“Them Heavy People” is a song written and recorded by Kate Bush, from her debut album The Kick Inside. It was issued as a single in Japan only with the title “Rolling the Ball” reaching number 3, its only release worldwide as an A-side.
The song is about religion, and the teachings of Jesus, Gurdjieff, among others. The song expresses an insistent desire to learn as much as possible, while she is still young.
A Seiko logo appears on the insert’s back side, which makes it Bush’s only commercial release featuring any kind of product endorsement.
A live recording of this song was the lead track on the On Stage EP which reached number 10 in the UK singles chart in 1979. In the Netherlands, the EP was listed as Them Heavy People in the Top 40 chart, making it basically an A-side. It peaked at No. 17 in 1979.
Bush performed “Them Heavy People” on several TV programmes including her only appearance on Saturday Night Live in the USA.
“Symphony in Blue” is a song written and recorded by Kate Bush and is the opening track to her second album, Lionheart. It was released as a single in Japan and Canada, where it was second single taken from Lionheart. “Wow” was the second single for the rest of the world.
As with the “Wow” single elsewhere, the “Lionheart” track “Fullhouse” was used as the B-side for the Japanese single. Its picture sleeve was exclusive to this release. For the Canadian release, the single was issued on blue vinyl in a generic (i.e. non-picture) “Harvest” sleeve, with the Lionheart track “Hammer Horror” used as the B-side (“Hammer Horror” was released as a single in its own right elsewhere in the world, notably the UK). A promotional version featured “Symphony in Blue” on both sides, in ‘mono’ and ‘stereo’ form.
“Suspended in Gaffa” is a song recorded by Kate Bush. It was the third single release from her album The Dreaming. “Suspended in Gaffa” was released as a single in continental Europe and Australia, but not in the UK, where “There Goes a Tenner” was released instead.
The song lyrics are about seeing something one really wants (God in this case), then not being able to see or experience it ever again. The “gaffa” of the title and chorus refers to gaffer tape, the strong matte black tape used by technicians in the film and concert industries.
The B-side is the original mix of “Ne t’enfuis pas”, only released on a handful of singles in late 1982. “Ne t’enfuis pas”, which is misspelled on the original sleeve as “Ne T’en Fui Pas”, means “Don’t run away” in French. In some countries, the B-side was “Dreamtime” (which originally appeared as the B-side to “The Dreaming”).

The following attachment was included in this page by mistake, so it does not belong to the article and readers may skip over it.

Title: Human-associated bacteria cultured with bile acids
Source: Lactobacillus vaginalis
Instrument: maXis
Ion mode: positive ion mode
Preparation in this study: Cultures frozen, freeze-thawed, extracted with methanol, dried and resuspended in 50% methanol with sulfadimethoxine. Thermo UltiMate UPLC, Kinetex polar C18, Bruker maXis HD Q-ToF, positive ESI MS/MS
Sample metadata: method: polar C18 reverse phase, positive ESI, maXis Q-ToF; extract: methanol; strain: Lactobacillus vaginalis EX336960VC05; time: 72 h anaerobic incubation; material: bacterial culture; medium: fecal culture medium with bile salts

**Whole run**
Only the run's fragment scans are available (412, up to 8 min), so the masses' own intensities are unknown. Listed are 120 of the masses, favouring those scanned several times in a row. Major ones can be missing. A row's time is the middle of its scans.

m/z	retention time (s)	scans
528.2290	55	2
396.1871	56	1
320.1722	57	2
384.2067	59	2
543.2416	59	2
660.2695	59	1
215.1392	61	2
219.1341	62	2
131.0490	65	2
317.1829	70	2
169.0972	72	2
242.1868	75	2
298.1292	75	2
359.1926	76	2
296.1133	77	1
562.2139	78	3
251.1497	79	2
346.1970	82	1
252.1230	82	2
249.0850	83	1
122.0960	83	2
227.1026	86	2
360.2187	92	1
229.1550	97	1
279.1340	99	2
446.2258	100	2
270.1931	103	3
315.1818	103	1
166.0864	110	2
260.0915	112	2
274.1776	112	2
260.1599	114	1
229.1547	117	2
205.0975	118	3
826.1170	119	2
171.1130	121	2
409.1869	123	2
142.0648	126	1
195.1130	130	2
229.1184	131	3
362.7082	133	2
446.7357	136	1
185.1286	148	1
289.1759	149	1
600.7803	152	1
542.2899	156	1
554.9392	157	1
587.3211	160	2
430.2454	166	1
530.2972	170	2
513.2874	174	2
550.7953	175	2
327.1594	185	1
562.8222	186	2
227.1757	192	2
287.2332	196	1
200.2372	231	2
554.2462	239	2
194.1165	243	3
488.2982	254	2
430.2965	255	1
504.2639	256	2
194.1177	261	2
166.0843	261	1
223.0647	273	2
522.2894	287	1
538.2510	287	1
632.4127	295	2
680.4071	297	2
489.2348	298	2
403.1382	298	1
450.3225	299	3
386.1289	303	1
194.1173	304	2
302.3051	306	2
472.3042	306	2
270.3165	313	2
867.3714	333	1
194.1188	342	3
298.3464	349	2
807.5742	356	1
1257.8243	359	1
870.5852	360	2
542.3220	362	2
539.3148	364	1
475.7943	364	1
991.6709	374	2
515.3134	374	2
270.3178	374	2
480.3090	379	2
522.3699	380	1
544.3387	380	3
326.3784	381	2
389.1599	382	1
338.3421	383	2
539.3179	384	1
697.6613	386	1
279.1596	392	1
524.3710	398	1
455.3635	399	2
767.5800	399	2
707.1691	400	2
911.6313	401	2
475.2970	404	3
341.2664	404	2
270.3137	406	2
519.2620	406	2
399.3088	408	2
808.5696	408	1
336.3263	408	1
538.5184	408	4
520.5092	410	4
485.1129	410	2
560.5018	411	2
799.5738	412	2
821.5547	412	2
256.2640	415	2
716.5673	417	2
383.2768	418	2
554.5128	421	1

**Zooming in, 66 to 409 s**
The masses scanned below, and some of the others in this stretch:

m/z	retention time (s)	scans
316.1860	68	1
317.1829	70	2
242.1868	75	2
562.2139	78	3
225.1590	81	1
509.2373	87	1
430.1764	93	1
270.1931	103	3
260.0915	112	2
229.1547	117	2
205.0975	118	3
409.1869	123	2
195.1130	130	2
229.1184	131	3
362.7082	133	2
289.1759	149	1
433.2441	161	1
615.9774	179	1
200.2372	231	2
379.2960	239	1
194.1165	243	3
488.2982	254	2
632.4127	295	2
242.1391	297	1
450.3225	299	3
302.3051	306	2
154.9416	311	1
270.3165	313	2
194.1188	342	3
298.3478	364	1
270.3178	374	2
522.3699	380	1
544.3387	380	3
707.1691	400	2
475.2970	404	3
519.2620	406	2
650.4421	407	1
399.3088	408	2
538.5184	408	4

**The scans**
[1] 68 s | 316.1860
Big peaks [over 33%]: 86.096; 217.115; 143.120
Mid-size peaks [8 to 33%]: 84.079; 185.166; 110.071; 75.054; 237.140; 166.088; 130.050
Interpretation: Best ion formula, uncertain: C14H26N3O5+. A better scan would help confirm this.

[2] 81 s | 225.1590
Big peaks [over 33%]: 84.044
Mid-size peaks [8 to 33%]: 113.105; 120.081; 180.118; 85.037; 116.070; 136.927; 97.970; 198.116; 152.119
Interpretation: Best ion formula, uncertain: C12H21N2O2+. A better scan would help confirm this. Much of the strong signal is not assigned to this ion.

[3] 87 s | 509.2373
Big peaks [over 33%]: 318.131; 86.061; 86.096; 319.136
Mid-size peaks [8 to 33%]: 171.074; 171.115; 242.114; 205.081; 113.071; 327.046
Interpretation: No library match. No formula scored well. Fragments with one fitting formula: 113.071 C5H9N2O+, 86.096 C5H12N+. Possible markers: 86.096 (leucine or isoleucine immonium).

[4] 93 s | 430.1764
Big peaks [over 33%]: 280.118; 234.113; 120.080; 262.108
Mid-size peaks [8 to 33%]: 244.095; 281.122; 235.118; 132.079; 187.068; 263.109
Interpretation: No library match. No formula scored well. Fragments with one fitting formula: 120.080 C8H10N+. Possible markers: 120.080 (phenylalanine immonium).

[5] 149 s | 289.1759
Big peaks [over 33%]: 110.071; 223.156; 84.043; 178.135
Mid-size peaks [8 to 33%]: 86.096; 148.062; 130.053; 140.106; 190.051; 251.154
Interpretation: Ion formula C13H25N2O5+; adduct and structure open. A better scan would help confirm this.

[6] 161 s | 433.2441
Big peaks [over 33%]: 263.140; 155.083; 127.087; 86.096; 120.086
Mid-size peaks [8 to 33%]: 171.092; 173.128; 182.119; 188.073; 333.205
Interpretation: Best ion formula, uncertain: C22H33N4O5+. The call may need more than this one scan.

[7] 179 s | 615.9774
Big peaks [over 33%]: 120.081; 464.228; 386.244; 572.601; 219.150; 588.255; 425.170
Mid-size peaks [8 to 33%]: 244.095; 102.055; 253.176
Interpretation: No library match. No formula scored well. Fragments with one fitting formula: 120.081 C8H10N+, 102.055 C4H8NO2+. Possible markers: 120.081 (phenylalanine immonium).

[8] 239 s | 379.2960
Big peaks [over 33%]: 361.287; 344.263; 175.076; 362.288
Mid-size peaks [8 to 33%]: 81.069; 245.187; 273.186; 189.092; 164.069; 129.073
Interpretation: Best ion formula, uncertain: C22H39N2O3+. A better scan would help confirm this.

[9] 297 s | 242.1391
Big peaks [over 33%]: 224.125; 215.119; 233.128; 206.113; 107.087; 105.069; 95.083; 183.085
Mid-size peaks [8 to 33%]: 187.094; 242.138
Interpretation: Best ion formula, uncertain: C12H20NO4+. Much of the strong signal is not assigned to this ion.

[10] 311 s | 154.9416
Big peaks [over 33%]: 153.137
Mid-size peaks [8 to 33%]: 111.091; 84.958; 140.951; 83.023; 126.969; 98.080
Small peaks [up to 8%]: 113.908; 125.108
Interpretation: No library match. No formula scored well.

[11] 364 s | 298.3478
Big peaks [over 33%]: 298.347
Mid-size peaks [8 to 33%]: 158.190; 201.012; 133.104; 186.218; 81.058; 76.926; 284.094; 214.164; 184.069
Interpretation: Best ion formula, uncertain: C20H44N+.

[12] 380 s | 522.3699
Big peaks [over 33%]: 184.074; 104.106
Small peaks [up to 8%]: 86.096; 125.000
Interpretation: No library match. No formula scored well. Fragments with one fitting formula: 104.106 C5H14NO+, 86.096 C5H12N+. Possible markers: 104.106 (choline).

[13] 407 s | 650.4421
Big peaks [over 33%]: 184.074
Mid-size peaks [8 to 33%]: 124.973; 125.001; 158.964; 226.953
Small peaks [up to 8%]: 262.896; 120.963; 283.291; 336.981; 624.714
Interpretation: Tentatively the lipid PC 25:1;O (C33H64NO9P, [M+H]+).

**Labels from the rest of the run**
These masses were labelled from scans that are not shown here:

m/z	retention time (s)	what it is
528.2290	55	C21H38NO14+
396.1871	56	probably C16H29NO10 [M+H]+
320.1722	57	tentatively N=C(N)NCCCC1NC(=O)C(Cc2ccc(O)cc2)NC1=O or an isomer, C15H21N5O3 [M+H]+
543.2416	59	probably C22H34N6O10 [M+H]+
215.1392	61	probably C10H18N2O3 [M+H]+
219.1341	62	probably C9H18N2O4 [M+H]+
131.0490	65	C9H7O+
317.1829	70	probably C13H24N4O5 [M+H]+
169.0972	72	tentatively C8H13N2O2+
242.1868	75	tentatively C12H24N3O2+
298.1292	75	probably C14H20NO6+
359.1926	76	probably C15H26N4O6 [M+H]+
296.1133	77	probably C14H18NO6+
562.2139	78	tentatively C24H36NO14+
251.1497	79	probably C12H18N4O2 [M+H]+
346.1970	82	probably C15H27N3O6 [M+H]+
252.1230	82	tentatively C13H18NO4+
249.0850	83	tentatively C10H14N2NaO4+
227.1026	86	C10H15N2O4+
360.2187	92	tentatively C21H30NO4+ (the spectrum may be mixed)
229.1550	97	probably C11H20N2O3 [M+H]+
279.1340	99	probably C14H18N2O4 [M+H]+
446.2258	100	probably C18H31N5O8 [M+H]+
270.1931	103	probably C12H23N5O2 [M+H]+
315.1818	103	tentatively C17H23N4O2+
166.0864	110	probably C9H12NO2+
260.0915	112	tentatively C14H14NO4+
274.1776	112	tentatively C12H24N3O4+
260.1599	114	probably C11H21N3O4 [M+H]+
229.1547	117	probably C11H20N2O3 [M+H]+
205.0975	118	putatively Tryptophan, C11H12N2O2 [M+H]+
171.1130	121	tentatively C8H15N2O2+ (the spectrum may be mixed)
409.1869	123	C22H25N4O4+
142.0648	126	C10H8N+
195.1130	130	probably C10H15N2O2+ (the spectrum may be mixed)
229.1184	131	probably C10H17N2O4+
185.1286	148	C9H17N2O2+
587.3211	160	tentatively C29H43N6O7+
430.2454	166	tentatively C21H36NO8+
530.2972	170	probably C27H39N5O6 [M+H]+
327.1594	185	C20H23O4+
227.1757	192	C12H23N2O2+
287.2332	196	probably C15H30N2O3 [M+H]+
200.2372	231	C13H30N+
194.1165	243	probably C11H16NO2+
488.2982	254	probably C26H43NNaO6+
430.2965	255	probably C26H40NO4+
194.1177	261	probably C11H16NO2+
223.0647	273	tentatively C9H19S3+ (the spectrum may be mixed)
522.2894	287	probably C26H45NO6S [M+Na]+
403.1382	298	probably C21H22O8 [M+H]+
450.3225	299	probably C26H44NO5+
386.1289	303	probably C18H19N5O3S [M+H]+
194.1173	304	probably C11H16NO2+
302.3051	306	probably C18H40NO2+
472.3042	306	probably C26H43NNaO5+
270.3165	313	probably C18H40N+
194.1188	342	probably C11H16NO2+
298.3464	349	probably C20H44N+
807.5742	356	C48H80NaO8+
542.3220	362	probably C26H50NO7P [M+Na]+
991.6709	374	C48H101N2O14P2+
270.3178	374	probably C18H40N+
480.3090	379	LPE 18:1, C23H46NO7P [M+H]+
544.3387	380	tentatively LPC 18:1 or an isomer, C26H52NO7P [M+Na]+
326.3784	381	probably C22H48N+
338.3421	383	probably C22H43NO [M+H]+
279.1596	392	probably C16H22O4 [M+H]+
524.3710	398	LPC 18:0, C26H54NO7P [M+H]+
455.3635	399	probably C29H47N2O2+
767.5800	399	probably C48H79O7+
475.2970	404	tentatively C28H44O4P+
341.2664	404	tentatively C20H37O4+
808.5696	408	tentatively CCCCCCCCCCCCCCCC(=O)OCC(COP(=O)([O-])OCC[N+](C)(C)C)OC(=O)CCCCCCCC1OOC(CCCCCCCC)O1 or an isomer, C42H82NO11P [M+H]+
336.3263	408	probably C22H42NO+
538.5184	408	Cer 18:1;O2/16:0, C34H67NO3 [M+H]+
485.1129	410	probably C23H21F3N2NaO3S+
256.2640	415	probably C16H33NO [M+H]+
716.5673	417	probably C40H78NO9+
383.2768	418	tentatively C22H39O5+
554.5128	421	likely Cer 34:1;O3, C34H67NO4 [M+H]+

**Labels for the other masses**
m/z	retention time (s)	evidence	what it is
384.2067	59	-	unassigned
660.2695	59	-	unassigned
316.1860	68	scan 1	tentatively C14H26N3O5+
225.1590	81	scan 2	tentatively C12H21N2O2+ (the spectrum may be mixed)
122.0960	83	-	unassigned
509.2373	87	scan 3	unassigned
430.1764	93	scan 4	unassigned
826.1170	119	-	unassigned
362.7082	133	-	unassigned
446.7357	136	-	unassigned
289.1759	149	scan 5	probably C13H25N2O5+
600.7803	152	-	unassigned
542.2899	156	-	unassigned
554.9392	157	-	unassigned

“Strange Phenomena” is a song written and recorded by Kate Bush. It was only released as a single in Brazil in June 1979 and was the sixth and final single from the album The Kick Inside.
“Strange Phenomena” speaks about déjà vu, synchronicity and how coincidences sometimes cluster together in seemingly meaningful ways. It has been described as “a frank paean to menstruation” by The Guardian.
This, and a number of other early Brazilian singles, were pressed at 33.3 rpm. Brazil is one of few countries that released singles at this speed, along with Argentina.
The Red Shoes is the seventh studio album by the English musician Kate Bush. Released in November 1993, it was accompanied by Bush’s short film, The Line, the Cross and the Curve, and was her last album before taking a 12-year hiatus. The album peaked at number two on the UK album chart and has been certified Platinum by the BPI for over 300,000 copies shipped. In the US, the album reached number 28, her highest chart position there to date.
“Sat in Your Lap” (1981) is a song by the English musician Kate Bush. It was the first single to be released from her fourth album The Dreaming (1982), though it was issued 15 months prior to the album, which was nowhere near completion at that time. The single peaked at no. 11 in the UK Singles Chart.
Musically, the single was faster and more percussive than Bush’s previous releases. It features Preston Heyman on drums recorded in the stone room at The Townhouse Studio 2, London, and Paddy Bush and Preston on whip-like percussion (actually played on bamboo canes swooshing through the air rhythmically). Critic Simon Reynolds called it “an avant-pop stampede of pounding percussion and deranged shrieks, a sister-song to Public Image Ltd’s “Flowers of Romance.” The lyrics of the song deal with feelings of existential frustration and the quest for knowledge.
Kate Bush stated in an early interview that the single version was remixed slightly for inclusion on The Dreaming. The vocals were raised higher and the backing track altered to fit in better with the overall feel of the album.
The demo version of “Sat in Your Lap” contains an extra verse at the start, which was later cut out of the song. As with subsequent singles from the album, a 12″ single was planned but was eventually withdrawn.
The B-side to the single was a cover version (Bush’s first) of “Lord of the Reedy River” by Donovan.